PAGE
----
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Dual-core, quad-core and processors with 24MB of cache; Intel is determined to take the top spot for servers

At the Intel Developer Forum a few weeks ago, Intel got the attention of the PC community by demonstrating its next-generation CPU architecture: Core. It almost seemed as though Intel's other products and technologies were being overshadowed by Conroe and Core, which won't be released for several months still.

On the server-side, Intel has an equally impressive lineup. For the enterprise segment, Intel's dual-core Itanium 2 MP is currently taking the top spot. Based on the Montecito core, the Itanium 2 9000 family brings 533MHz FSB to the table, which is less than the Itanium 2 9M, but with L3 cache options all the way up to a whopping 24MB. All Itanium 2 9000 series support Virtualization technology. The Itanium 2 9000 family is reserved for situations where clustering and mainframe environments are needed. Supporting up to 512-way configurations, Intel is hoping that Itanium 2 9000 will keep it leading in the high-end enterprise market.

Intel Itanium Processor Roadmap
Processor
Brand
Processor
No.

Core /
FSB
Cache Launch
Date
Price @
Launch
Itanium 2 (Dual Core)
(Montecito)
9050
1.60GHz /
533MHz
24MB Q2'06 $3,690
Itanium 2 (Dual Core)
(Montecito)
9040
1.60GHz /
533MHz
18MB Q2'06 $1,980
Itanium 2 (Dual Core)
(Montecito)
9030
1.60GHz /
533MHz
2MB Q2'06 $1,550
Itanium 2 (Dual Core)
(Montecito)
9020
1.42GHz /
533MHz
12MB Q2'06 $910
Itanium 2 (Single Core)
(Montecito)
9010
1.60GHz /
533MHz
6MB Q2'06 $700

For entry level and mid-range configurations, Intel is letting its dual-core Xeon family drive the market through into 2007. Running at 800MHz FSB, current Xeon processors are based on the Paxville core, which supports 4-way and 8-way system configurations. In Q4'06, Intel will be introducing Xeon processors based on the Tulsa core. The new core will support the same configurations as Paxville but offer 16MB L3 cache options.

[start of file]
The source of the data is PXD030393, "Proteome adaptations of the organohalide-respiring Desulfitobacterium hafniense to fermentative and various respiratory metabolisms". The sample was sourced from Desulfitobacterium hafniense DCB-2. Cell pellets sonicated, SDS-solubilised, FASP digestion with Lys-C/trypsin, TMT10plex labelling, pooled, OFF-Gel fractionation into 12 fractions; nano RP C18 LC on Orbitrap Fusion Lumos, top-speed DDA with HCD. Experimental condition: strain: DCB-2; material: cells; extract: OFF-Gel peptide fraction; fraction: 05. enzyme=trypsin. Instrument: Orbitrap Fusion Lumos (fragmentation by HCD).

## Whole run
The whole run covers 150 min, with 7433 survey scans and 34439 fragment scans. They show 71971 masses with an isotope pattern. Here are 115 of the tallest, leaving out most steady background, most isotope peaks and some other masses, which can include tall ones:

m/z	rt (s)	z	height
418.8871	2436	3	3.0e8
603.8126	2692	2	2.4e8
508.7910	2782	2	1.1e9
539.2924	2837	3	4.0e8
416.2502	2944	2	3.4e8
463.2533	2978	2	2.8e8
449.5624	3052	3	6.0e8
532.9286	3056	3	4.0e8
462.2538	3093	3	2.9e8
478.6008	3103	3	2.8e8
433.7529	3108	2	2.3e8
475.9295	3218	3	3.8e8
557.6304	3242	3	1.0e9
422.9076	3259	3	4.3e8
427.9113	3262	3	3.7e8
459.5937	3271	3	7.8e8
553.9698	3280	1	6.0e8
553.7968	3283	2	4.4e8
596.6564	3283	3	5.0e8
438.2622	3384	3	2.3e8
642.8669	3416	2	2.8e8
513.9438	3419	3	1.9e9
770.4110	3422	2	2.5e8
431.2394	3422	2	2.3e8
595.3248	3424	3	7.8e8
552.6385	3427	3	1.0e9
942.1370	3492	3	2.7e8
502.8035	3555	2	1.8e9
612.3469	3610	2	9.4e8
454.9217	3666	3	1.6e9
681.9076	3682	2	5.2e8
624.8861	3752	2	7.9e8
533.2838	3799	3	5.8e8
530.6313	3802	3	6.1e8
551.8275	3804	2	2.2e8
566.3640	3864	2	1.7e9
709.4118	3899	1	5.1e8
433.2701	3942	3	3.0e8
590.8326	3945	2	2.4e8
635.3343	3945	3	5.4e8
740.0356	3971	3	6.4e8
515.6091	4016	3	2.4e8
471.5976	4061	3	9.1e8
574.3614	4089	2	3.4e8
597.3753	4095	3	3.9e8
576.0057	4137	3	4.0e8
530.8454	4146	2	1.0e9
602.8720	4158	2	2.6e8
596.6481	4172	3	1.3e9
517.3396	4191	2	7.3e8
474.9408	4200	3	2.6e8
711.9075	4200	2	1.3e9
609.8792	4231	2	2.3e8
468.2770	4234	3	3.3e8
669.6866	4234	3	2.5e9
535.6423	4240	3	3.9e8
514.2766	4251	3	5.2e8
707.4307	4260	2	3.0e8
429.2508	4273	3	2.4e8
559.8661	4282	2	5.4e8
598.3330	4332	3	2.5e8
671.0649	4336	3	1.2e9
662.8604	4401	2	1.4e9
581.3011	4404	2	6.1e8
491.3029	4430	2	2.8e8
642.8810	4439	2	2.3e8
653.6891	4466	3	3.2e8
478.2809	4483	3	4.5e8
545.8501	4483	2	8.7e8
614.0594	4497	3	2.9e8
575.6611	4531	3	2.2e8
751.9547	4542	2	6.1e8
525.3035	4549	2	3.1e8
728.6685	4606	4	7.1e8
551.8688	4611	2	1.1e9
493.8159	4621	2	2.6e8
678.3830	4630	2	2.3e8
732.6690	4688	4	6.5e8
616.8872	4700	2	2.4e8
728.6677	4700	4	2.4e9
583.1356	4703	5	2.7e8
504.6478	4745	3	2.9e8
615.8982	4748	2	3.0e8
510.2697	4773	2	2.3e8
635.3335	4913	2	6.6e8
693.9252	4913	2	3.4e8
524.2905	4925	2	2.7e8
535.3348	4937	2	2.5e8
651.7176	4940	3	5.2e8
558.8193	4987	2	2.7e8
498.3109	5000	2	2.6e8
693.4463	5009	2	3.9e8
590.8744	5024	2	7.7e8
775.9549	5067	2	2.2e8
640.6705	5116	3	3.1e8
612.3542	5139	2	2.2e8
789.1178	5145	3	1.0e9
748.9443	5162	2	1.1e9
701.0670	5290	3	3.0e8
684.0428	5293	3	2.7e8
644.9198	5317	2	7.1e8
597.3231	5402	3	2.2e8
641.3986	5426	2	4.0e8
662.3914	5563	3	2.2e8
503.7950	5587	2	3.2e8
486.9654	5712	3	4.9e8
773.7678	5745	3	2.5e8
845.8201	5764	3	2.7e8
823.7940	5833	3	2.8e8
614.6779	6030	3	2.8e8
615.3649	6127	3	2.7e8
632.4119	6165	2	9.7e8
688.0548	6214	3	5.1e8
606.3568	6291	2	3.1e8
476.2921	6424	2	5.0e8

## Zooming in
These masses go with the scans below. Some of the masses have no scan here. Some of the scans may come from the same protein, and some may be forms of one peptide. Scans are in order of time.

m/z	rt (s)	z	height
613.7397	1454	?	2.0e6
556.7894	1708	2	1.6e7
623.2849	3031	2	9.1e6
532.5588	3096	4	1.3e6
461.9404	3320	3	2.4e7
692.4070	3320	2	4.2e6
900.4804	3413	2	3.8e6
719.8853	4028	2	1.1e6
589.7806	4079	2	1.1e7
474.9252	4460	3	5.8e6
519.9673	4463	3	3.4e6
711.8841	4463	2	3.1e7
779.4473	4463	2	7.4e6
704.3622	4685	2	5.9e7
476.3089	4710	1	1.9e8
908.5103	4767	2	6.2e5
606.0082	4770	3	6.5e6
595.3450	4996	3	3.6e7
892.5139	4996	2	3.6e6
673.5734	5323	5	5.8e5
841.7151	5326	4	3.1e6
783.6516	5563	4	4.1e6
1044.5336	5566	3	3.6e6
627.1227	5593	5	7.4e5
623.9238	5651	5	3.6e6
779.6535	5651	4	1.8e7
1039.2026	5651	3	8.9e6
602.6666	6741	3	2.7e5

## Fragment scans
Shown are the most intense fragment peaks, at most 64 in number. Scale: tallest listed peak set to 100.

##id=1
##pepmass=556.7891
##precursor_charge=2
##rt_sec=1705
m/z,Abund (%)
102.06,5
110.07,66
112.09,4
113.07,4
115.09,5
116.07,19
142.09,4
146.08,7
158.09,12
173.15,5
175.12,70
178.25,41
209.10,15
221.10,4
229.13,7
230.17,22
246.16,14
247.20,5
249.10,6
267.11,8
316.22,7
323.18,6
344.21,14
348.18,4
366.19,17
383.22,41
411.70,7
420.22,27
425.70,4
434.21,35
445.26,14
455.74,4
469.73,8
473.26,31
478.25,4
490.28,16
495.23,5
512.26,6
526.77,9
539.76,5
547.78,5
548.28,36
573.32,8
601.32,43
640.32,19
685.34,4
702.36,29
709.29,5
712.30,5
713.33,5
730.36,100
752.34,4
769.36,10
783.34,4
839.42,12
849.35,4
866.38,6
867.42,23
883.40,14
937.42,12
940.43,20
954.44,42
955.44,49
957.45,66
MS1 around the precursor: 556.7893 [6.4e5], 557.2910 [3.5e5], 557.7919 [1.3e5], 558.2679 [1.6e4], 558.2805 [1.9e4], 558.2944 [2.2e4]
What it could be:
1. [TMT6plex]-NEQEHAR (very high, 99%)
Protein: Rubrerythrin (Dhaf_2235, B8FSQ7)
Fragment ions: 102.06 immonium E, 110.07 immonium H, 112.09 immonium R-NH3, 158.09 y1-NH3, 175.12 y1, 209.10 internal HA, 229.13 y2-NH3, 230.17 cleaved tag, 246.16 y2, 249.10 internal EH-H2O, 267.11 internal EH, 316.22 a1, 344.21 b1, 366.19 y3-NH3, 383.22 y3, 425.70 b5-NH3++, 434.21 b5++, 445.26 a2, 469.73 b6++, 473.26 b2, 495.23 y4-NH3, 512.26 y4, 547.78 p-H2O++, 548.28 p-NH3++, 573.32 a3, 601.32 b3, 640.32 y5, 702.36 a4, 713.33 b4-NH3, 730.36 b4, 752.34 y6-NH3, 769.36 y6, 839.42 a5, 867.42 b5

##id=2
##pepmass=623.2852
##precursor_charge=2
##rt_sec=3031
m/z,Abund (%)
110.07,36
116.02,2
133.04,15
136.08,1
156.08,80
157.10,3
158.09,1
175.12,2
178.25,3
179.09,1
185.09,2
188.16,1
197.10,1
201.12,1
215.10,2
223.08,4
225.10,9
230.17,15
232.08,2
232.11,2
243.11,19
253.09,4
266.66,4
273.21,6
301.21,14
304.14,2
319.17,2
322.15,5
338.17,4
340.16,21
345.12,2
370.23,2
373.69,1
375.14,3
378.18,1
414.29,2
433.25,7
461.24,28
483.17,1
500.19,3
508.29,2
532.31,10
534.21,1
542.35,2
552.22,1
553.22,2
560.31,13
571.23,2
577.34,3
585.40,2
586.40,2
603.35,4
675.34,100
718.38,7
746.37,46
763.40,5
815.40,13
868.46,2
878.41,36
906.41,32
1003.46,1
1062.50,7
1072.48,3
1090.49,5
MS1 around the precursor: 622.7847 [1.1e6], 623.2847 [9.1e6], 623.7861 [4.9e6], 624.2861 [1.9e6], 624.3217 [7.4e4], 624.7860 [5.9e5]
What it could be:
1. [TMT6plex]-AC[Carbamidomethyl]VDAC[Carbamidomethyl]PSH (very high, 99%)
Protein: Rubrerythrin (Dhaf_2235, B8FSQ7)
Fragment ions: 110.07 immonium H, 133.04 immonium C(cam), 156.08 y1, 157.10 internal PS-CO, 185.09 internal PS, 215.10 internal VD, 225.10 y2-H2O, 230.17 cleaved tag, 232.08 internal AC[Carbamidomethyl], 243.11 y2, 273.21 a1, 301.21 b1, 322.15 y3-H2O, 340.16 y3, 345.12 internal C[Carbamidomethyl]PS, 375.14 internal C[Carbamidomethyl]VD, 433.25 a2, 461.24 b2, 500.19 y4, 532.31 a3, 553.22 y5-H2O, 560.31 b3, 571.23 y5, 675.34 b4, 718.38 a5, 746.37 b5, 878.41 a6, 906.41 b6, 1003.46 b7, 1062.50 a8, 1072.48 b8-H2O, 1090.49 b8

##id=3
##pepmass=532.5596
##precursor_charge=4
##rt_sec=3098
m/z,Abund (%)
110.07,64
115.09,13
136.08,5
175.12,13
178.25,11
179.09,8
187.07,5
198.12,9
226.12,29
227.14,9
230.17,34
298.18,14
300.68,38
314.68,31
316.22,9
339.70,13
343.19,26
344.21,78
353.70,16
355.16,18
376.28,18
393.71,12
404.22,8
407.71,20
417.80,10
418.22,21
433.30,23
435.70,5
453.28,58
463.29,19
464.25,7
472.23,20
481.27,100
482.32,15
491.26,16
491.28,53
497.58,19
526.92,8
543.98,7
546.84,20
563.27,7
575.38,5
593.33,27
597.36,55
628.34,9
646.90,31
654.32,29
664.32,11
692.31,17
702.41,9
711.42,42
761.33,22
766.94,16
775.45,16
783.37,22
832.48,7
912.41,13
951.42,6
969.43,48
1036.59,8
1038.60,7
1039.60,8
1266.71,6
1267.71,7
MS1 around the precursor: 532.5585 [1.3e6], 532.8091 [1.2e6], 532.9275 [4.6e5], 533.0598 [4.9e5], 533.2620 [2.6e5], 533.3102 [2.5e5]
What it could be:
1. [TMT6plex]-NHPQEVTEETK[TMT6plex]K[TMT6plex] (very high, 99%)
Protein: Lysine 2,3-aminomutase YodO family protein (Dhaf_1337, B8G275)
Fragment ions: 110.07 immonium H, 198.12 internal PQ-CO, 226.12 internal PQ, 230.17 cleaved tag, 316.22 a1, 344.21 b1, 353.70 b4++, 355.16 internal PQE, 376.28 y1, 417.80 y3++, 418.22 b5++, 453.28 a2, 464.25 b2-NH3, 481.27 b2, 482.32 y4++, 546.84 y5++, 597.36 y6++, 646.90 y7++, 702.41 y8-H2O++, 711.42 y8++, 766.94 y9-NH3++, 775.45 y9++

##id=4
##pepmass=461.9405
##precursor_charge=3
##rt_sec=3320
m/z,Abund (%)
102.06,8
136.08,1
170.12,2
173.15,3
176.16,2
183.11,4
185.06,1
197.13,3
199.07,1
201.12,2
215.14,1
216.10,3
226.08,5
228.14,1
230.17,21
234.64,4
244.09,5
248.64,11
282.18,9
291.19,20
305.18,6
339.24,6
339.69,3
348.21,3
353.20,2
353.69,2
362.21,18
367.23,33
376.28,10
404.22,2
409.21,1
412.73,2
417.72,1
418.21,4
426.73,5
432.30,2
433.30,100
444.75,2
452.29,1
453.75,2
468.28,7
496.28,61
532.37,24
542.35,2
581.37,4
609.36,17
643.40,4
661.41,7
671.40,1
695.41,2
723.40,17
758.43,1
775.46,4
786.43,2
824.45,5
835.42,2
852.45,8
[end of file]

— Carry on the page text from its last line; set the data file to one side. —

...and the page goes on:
Intel Xeon Processor Roadmap
Processor
Brand
Processor
No.

Core /
FSB
Cache Launch
Date
Price @
Launch
Xeon Processor DP
(Woodcrest Bin-0)
5160   3.0GHz /
1333MHz
4MB Q3'06 $850
Xeon Processor DP
(Woodcrest Bin-1)
5150   2.66GHz /
1333MHz
4MB Q3'06 $690
Xeon Processor DP
(Woodcrest Bin-2)
5140   2.33GHz /
1333MHz
4MB Q3'06 $455
Xeon Processor DP
(Woodcrest Bin-3)
5130   2.0GHz /
1333MHz
4MB Q3'06 $320
Xeon Processor DP
(Woodcrest Bin-4)
5120   1.86GHz /
106MHz
4MB Q3'06 $260
Xeon Processor DP
(Woodcrest Bin-5)
5110   1.60GHz /
1066MHz
4MB Q3'06 $210
Xeon Processor DP
(Dempsey Bin-0)
5080   3.73GHz /
1066MHz
2x2MB Q2'06 $850
Xeon Processor DP
(Dempsey Bin-??)
5070   3.46GHz /
1066MHz
2x2MB Q2'06 $690
Xeon Processor DP
(Dempsey Bin-3)
5060   3.2GHz /
1066MHz
2x2MB Q2'06 $455
Xeon Processor DP
(Dempsey Bin-5)
5050   3.0GHz /
667MHz
2x2MB Q2'06 $320

The Xeon MP 7000 series, Paxville based CPUs, will be also coexist with the new Xeon 5000 family, which is based on the Dempsey core. Dempsey focuses more on power usage, especially that now a lot of companies are talking about performance-per-watt. Xeon processors based on Bensley platform  (Xeon 5000) will be introduced in Q3'06, with support for 1333MHz FSB and will be stacked under the Xeon 5000 family.